for Garfield High School: Gibson Amphitheater, October 14,
by Mark Guerrero
On October 14, 2007, there was a concert at the Gibson Amphitheater
in Universal City, California to benefit my alma
mater, Garfield High School, whose auditorium had been burned
down by an arsonist earlier in the year. Many other
Chicano musicians are alumni of Garfield as well, including
members of Los Lobos, El Chicano, Thee Midniters, The Blendells,
Los Illegals, Little Ray Jimenez, Hirth Martinez, and many
others. The lineup for the benefit concert included
Los Lobos, El Chicano, Tierra, Little Joe y La Familia, War,
Little Willie G., Upground, and comedian Rudy Moreno.
All the artists donated their time and talents for the worthy
cause of generating funds that will go toward the rebuilding
of the auditorium. Fred Sanchez, leader, manager, and
bassist/vocalist of El Chicano, upon learning that I was a
graduate of Garfield, graciously invited me to perform with
them at the event. El Chicano and I go back a long way.
In the 60s, my bands Mark & the Escorts and The Men From
S.O.U.N.D. were often on the bill with the V.I.P.s, who were
later to become El Chicano. In 1972, I performed on
the bill with El Chicano with my band Mark Guerrero &
The Mudd Brothers at the now historic Feria de La Raza concert
at Cal State L.A., which also included Tierra, Elijah, and
Carmen Moreno. In recent years, my band Mark Guerrero
& Radio Aztlán performed on the bill with El Chicano at
the Latin Oldies Festival in San Bernardino in November of
2003 and the John Anson Ford Amphitheater in October of 2004.
I also interviewed Fred Sanchez and Jerry Salas (lead singer
for El Chicano) for my radio show, "Chicano Music Chronicles,"
for an edition of the show featuring the music of El Chicano
in 2006. In March of 2007, El Chicano performed at a
screening of a documentary on my late father, Lalo Guerrero,
called "Lalo Guerrero: The Original Chicano" at
the University of California at Riverside, Palm Desert Campus.
The screening was part of a film festival named in my dad's
honor, funds from which were to benefit scholarships for east
Coachella Valley Chicano youth and the development of an East
Valley youth Leadership Institute. When the organizers
contacted Fred Sanchez about performing, I was told that Fred
asked if I was involved. When they answered in the affirmative,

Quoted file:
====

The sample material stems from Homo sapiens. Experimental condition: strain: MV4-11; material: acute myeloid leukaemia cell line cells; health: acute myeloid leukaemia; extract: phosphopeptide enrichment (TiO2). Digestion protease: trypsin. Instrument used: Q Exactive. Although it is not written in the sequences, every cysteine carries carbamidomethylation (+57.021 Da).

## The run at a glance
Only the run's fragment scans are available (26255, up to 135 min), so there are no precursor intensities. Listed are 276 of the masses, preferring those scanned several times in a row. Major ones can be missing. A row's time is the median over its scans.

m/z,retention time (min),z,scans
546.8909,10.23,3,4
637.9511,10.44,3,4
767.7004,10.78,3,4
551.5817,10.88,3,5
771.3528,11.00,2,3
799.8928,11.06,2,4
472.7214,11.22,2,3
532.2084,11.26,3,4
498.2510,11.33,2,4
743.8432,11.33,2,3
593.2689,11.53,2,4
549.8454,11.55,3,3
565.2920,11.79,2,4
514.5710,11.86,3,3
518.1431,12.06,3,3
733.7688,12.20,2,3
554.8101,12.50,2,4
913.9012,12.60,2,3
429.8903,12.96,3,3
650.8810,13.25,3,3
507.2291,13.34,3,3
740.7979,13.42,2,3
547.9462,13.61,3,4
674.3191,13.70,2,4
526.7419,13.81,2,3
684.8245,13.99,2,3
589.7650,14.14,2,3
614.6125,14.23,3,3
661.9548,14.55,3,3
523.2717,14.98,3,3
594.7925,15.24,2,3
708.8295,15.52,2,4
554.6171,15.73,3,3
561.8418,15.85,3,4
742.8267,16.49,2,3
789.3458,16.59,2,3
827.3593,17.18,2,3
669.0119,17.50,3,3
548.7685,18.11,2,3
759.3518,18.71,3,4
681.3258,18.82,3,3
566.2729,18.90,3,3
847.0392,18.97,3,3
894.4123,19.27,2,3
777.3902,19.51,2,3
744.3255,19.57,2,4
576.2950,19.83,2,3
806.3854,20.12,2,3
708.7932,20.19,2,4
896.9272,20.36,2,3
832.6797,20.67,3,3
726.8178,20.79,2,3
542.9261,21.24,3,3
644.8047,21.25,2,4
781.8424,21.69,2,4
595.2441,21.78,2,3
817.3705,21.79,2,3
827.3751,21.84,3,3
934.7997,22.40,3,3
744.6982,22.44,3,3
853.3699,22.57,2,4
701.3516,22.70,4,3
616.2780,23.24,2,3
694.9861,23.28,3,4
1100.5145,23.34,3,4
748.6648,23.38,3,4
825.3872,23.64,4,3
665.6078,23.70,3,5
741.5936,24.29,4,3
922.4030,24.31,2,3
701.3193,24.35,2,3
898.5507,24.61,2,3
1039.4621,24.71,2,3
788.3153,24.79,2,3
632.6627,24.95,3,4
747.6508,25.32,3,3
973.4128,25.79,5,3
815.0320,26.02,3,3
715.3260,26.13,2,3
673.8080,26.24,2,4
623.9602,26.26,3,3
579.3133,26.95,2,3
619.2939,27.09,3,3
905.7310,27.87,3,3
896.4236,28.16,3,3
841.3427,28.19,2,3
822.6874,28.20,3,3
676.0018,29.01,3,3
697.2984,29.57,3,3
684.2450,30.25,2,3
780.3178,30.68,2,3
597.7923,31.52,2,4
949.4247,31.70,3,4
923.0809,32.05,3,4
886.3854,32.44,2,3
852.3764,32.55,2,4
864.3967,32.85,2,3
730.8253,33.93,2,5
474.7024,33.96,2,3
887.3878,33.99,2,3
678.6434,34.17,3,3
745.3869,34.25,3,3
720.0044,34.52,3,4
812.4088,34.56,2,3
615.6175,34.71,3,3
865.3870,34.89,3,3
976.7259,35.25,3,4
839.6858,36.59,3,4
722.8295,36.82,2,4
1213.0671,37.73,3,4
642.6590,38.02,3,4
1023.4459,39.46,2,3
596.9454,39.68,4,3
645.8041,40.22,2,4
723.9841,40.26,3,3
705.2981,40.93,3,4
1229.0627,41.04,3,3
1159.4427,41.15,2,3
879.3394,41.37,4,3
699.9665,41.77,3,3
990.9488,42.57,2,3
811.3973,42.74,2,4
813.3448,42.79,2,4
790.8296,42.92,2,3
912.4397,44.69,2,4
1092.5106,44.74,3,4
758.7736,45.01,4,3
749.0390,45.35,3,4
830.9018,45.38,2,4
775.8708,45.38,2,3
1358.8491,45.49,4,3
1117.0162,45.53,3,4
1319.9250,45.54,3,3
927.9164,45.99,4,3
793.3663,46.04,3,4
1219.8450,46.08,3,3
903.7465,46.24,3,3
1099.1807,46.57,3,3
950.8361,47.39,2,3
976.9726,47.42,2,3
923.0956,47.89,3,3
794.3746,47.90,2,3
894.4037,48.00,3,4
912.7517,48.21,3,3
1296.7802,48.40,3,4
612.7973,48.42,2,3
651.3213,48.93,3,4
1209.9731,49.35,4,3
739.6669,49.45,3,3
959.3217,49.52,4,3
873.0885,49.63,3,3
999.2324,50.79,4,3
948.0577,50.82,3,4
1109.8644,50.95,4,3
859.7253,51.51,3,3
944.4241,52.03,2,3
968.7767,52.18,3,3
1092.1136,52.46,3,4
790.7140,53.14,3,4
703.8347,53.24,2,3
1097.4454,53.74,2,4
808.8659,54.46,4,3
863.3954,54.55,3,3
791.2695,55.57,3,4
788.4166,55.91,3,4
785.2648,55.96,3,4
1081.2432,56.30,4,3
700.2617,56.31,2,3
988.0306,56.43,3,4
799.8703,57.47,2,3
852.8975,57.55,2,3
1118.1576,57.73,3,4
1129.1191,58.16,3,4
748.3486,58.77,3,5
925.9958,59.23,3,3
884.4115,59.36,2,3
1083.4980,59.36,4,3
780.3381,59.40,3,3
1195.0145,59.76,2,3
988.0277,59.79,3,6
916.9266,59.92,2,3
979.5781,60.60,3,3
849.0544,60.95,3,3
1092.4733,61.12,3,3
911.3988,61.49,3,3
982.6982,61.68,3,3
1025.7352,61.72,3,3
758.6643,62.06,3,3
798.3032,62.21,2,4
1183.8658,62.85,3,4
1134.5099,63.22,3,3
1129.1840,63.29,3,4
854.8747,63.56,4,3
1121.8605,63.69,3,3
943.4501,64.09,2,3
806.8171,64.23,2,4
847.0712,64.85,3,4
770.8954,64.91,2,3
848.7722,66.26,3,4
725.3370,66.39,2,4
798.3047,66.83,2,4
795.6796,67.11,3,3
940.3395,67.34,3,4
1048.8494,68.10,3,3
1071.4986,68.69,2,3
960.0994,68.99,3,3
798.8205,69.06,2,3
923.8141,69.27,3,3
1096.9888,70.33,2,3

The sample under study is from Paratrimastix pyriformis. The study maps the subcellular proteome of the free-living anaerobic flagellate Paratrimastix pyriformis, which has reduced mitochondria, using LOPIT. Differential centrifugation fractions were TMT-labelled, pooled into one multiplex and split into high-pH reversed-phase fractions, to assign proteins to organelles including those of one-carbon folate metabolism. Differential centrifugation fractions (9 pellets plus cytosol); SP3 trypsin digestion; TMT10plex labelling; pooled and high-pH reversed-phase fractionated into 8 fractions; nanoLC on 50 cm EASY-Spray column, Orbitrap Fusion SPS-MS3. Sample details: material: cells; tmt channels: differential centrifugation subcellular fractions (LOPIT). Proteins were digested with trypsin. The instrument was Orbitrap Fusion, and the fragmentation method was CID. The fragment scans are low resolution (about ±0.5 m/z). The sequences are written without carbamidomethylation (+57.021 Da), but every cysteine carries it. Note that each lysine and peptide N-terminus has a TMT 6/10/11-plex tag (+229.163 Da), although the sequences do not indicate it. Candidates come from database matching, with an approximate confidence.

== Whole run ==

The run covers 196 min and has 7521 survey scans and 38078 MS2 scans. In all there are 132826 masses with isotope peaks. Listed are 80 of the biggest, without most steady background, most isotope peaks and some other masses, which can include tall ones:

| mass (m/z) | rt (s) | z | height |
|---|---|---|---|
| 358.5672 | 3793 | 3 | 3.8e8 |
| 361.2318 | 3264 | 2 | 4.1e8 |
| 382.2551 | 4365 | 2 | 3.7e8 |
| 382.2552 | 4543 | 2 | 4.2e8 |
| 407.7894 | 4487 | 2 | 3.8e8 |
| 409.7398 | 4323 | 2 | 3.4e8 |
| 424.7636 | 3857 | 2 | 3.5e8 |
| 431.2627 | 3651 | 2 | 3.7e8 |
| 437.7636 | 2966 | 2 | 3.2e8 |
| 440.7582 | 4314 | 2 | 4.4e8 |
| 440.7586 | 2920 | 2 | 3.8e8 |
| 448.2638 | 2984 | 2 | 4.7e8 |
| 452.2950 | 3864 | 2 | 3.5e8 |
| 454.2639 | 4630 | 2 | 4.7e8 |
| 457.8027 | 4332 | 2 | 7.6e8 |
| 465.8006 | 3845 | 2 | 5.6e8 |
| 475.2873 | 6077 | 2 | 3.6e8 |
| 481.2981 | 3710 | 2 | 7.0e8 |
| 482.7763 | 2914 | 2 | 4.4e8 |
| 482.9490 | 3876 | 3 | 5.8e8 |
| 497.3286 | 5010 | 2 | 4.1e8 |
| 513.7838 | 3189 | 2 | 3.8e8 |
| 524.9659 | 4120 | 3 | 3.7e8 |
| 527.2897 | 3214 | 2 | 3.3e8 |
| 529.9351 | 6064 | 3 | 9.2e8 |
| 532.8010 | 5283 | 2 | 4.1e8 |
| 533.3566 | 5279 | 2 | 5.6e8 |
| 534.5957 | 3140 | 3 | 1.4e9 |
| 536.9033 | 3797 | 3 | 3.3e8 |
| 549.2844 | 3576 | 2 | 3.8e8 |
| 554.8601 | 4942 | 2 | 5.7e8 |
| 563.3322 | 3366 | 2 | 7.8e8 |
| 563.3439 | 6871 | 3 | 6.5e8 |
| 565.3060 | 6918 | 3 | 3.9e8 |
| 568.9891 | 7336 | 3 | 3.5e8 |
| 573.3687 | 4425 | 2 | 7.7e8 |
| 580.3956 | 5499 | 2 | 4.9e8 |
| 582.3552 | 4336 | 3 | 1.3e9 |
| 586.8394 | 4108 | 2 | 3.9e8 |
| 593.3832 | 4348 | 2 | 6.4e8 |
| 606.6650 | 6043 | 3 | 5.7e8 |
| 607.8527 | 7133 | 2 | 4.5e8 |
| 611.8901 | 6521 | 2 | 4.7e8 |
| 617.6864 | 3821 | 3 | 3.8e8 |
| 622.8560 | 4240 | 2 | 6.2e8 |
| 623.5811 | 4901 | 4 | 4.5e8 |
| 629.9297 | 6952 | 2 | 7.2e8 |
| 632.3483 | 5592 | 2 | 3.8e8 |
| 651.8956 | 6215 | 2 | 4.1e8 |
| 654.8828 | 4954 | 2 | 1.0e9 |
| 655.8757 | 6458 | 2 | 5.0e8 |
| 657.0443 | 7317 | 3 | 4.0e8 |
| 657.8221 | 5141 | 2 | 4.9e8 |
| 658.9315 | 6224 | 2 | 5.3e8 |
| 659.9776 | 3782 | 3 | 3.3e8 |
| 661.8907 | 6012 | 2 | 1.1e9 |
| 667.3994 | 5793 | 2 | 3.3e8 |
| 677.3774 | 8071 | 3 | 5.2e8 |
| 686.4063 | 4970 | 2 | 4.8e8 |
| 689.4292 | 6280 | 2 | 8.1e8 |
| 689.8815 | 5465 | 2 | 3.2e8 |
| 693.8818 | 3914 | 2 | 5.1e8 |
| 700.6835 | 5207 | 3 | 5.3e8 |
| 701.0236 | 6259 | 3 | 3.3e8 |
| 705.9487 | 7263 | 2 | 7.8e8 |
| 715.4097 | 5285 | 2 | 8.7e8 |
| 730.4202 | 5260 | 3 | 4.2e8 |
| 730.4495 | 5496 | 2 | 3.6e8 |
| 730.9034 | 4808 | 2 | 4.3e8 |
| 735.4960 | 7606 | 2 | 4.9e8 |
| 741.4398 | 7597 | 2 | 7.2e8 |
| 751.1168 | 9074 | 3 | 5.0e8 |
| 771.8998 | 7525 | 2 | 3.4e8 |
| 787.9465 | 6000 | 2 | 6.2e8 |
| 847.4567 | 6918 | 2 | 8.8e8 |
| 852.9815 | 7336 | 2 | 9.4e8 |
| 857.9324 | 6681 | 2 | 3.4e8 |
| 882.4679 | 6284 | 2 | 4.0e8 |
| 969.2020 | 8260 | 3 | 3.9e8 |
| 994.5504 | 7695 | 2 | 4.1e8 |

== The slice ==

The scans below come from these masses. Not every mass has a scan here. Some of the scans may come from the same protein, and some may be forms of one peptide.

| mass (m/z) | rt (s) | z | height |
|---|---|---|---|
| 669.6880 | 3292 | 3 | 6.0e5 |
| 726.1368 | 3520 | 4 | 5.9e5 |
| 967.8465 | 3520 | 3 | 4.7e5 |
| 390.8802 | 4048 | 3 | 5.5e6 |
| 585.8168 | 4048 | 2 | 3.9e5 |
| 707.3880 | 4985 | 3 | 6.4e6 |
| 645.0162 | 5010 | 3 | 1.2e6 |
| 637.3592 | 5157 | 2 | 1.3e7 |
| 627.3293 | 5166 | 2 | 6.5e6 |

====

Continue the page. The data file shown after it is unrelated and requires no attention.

Fred said they were in. Members of El Chicano traveled
into the Coachella Valley from Los Angeles, Phoenix, and Las
Vegas to participate. They waved their fee for the good
cause, with only their travel and hotel expenses being covered.
I will always be grateful for their generous gesture.
At the event, I had the great pleasure to sit in with them,
playing guitar and singing the co-lead vocal with Fred, on
their hit version of "Brown-Eyed Girl." As
one can see from the background information above that El
Chicano and I have a special and meaningful association developing
and I can tell you there's more things brewing in the near
Getting back to the Gibson Amphitheater and the benefit for
the Garfield High School Auditorium, I knew it was going to
be tricky to get to the event on time because I was flying
in from Seattle that day, having just attended the opening
of the "American Sabor: Latinos In U.S. Popular Music"
exhibit at the Experience Music Project Museum, for which
I was a consultant and on the advisory board. El Chicano
was scheduled to perform second at 6 p.m. with my plane arriving
at Ontario airport around 3 p.m., which barely gave me enough
time to get my luggage, get to my car, and drive the hour
or so to Universal City. Upon arrival, I just had enough
time to park, change clothes, and go over the harmonies with
the band backstage in our dressing room. I had only
been at the venue for about 45 minutes when I found myself
on stage with the band in front of about 6,000 enthusiastic
people in the audience! The lineup for El Chicano for
the event included founding members Fred Sanchez (bass) and
Bobby Espinoza (organ); Rudy Regalado (timbales), who joined
El Chicano on their third album, "Celebration";
lead vocalist/guitarist Jerry Salas, a member since the fourth
album, "El Chicano," on which he sang the lead vocal
on their hit record "Tell Her She's Lovely"; Ray
Carreon (guitar); Sal Rodriguez (drums), who was a member
of Tierra in the late 80s before becoming drummer for War;
Marcos Reyes on congas, also currently a member of War; and
Bertha Oropeza, Dolores DeAngelo, and yours truly on background
vocals. Bertha is a great vocalist who sings with the
popular East L.A. band, Chico. El Chicano's set began
with an up tempo instrumental called "Juntos," from
their 1972 "Celebration" album, which gave all the
players a chance to show their stuff and got the crowd going.
This was followed by El Chicano's break out instrumental hit,
"Viva Tirado," which got a tremendous ovation after
the audience recognized the first few notes. After "Viva